Chancellor Carmen Fariña defended the city’s proposed education budget on Thursday night, arguing that principals will find their schools in good financial shape next year—even though that they won’t receive any extra money in their school budgets.
“It’s still a win,” Fariña said during a discussion with members of the Panel for Educational Policy, referring to next year’s additional $730 million in state education aid. That money has been allocated for pre-kindergarten, after-school programs, and arts education, among other programs.
Fariña was responding to PEP members who questioned whether the city was appropriately disbursing funds. Brooklyn representative Fred Baptiste said that while he appreciates the large spending increases for new programs, school budgets don’t give principals enough discretion.
“The chancellor is saying that there are pots of money that will help schools, but I’m still concerned,” Baptiste said after the meeting.
At a City Council hearing this week, Fariña and education officials noted that the citywide after-school, pre-K, and arts education spending would save principals money by replacing some costs previously borne by individual schools. On Thursday, Fariña added that principals would also be able to free up money by slashing outside professional development because of a contract agreement that would allow more time in the school day to do in-house teacher training.
Fariña said she knew of some schools, particularly large high schools, that spent as much as $100,000 to outsource teacher training.
“That will not be needed anymore,” Fariña said, “because that amount will be embedded in the contract. So principals won’t need to pay for that.”
But finding that money might not be as simple as Fariña has suggested. One principal, who asked to remain anonymous because he wasn’t familiar with details of the budget, said that schools will likely still need to outsource teacher training in some cases, especially if staff needs to be trained to use a new classroom technology or adopt a new strategy to teach literacy.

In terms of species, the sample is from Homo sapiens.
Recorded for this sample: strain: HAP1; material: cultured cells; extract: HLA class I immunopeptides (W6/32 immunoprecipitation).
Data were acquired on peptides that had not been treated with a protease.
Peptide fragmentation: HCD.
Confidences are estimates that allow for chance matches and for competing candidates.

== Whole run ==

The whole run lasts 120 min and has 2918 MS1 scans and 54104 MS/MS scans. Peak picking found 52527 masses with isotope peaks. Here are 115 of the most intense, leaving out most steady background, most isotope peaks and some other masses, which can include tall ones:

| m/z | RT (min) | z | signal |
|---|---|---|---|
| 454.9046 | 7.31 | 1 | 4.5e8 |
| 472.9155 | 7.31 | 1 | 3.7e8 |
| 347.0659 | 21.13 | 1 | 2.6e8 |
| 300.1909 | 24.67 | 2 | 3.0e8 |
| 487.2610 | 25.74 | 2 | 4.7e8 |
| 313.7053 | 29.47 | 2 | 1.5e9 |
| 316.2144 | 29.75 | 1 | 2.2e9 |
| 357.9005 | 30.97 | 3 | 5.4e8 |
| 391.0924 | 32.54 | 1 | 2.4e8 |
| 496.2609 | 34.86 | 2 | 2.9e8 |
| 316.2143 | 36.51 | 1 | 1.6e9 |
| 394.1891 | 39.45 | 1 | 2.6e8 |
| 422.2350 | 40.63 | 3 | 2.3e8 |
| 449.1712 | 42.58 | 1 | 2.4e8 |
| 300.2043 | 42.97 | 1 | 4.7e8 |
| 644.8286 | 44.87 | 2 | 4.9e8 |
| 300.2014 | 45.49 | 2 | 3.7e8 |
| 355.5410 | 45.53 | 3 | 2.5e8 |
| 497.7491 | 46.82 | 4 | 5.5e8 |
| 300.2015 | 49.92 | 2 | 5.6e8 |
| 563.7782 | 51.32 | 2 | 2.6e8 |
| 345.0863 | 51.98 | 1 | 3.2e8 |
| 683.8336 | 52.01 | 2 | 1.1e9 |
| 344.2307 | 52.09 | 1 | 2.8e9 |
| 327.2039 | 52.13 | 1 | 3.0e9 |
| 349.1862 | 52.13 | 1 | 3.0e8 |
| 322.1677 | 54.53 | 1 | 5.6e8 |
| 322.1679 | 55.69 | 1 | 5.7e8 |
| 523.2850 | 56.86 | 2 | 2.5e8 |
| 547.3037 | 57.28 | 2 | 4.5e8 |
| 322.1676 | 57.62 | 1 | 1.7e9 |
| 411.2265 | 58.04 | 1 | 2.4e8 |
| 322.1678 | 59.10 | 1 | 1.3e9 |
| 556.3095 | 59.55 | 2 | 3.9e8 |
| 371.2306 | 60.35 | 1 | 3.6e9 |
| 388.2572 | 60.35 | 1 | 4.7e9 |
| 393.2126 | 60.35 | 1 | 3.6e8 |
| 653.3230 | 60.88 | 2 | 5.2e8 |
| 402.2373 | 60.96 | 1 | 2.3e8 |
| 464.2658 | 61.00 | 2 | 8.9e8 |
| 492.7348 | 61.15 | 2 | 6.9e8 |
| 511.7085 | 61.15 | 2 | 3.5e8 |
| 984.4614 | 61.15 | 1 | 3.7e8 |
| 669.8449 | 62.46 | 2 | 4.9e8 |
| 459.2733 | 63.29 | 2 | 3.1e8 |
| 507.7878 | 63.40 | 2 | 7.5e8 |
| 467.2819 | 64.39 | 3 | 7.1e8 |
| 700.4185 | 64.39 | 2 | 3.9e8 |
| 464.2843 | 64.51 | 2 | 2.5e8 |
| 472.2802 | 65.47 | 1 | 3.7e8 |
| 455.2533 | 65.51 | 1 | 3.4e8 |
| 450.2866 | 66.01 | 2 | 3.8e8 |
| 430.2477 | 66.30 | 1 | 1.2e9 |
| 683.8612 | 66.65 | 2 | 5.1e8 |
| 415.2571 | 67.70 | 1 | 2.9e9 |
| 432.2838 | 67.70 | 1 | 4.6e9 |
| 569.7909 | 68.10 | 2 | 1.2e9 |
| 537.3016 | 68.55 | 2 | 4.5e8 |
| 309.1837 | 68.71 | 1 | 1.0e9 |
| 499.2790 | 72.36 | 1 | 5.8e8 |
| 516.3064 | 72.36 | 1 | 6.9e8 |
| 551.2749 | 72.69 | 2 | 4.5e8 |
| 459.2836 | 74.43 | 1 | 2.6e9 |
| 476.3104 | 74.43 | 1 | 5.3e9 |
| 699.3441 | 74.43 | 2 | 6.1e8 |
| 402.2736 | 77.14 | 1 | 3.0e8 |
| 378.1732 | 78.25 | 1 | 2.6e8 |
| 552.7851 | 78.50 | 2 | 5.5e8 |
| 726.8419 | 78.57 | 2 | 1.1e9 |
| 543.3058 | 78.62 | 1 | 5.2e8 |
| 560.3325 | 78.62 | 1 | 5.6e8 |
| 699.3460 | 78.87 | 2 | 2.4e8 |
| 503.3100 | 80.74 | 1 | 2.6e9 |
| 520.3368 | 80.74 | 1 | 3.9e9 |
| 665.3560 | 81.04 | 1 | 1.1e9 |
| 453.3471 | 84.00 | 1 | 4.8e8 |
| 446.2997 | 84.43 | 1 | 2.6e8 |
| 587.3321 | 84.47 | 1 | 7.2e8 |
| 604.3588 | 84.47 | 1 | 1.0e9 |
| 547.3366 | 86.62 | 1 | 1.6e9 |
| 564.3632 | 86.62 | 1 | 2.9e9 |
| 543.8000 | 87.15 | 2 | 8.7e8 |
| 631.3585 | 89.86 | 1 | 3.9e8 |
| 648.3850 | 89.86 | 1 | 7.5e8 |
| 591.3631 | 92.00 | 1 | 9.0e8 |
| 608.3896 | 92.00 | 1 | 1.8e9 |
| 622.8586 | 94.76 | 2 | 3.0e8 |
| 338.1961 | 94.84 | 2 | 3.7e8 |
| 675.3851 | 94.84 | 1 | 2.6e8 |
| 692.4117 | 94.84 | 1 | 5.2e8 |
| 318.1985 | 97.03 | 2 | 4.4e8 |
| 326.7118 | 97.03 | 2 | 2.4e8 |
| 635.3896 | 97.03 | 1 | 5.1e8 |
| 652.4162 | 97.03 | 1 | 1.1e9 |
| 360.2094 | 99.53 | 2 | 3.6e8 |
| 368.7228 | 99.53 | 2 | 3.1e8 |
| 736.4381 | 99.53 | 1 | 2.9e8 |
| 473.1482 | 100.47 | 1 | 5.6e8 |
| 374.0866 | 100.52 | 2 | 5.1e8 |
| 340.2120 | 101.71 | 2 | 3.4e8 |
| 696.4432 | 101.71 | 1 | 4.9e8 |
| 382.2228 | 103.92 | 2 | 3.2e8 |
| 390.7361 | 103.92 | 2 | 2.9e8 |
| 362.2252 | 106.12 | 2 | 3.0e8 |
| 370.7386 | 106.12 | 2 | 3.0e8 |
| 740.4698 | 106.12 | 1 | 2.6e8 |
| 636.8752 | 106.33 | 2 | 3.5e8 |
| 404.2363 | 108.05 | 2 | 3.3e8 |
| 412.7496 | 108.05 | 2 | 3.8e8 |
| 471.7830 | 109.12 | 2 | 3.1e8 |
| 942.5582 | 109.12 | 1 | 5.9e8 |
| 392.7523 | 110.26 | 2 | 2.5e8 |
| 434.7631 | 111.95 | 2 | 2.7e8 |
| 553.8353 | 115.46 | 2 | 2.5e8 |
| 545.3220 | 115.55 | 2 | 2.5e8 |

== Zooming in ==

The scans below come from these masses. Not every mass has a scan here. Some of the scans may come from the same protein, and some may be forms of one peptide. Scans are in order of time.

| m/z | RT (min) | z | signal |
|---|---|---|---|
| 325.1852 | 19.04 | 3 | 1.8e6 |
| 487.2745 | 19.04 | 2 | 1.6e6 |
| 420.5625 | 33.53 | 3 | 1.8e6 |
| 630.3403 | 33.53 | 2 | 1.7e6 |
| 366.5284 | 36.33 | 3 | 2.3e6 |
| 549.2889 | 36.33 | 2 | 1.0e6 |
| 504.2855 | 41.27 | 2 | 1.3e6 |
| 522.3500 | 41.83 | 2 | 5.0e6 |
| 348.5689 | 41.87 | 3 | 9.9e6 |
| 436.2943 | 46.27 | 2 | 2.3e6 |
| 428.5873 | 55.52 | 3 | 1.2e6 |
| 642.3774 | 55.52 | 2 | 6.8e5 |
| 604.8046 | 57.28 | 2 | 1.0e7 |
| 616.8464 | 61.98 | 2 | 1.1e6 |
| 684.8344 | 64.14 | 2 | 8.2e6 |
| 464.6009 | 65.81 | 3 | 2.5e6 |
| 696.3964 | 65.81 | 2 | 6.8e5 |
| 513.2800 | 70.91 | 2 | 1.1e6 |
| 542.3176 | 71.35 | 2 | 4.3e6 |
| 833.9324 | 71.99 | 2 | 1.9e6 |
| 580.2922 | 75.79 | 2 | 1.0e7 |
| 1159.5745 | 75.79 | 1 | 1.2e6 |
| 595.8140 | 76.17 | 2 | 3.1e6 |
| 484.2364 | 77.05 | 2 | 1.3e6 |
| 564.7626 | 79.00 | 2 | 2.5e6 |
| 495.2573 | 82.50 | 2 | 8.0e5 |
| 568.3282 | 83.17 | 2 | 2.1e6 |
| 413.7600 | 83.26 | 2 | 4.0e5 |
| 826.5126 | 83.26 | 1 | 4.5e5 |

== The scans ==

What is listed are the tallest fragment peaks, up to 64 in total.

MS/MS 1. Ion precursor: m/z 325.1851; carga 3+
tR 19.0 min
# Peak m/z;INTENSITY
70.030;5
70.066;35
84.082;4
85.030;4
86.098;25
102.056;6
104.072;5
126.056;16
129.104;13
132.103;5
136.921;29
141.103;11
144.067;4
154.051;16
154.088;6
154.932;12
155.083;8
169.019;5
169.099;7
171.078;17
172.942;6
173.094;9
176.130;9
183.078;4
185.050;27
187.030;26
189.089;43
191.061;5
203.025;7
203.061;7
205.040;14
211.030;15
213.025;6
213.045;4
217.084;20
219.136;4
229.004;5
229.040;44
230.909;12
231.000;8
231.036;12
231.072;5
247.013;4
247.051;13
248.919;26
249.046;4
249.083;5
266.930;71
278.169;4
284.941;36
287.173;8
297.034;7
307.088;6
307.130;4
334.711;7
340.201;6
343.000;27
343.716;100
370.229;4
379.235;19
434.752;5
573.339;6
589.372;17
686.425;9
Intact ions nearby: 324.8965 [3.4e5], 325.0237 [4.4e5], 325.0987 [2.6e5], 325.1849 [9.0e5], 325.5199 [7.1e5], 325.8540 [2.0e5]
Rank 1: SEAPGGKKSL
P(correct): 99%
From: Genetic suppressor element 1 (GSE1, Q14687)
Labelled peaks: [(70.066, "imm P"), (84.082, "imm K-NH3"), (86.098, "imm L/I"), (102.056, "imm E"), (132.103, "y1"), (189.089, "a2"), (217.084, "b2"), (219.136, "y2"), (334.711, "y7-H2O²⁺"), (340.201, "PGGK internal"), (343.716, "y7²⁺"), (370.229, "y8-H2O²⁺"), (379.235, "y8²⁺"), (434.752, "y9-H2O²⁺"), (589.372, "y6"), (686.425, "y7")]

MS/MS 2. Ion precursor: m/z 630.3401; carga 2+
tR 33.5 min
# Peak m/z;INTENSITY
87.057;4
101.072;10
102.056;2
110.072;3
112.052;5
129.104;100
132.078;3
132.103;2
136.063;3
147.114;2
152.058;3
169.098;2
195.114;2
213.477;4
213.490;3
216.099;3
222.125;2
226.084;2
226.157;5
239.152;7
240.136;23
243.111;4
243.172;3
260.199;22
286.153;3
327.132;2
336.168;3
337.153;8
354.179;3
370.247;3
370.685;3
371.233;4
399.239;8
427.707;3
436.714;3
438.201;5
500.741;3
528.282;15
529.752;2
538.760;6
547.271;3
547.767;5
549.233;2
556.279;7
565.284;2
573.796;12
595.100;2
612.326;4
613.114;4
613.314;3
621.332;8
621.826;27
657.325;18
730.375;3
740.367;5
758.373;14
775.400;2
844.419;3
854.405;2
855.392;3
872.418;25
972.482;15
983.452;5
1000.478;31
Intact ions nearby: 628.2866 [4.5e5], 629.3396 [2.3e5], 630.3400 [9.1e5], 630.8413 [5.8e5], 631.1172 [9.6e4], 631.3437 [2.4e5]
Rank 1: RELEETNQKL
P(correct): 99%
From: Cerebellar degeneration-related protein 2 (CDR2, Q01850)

Before the panel meeting, Fariña held an eight-minute question-and-answer session with reporters—the first time in nearly two months that Fariña took questions from the media on her own. The chancellor’s availability to reporters has become increasingly scarce after she faced criticism for making a few off-the-cuff remarks early in her tenure.
There, Fariña discussed the city’s new teacher evaluation system, though she admitted that she was still unfamiliar with some of the changes embedded in the proposed teachers union contract.
Fariña was asked about the decision to use teachers, rather than independent evaluators, to evaluate other teachers after they’ve been rated ineffective. Fariña initially said that the other teacher would be present for additional support, although the role of the evaluator in this specific case is to verify if a teacher’s ineffective rating, which could result in his or her termination, is valid.
“To be honest with you, I have to go back to that to make sure that I answered correctly,” Fariña said after reporters asked for clarification.
At the panel meeting, the city approved more than 200 contracts for pre-K providers, ranging in size from $95,000 to $3.7 million. The panel also approved a $280,000 contract to conduct background checks on pre-K providers.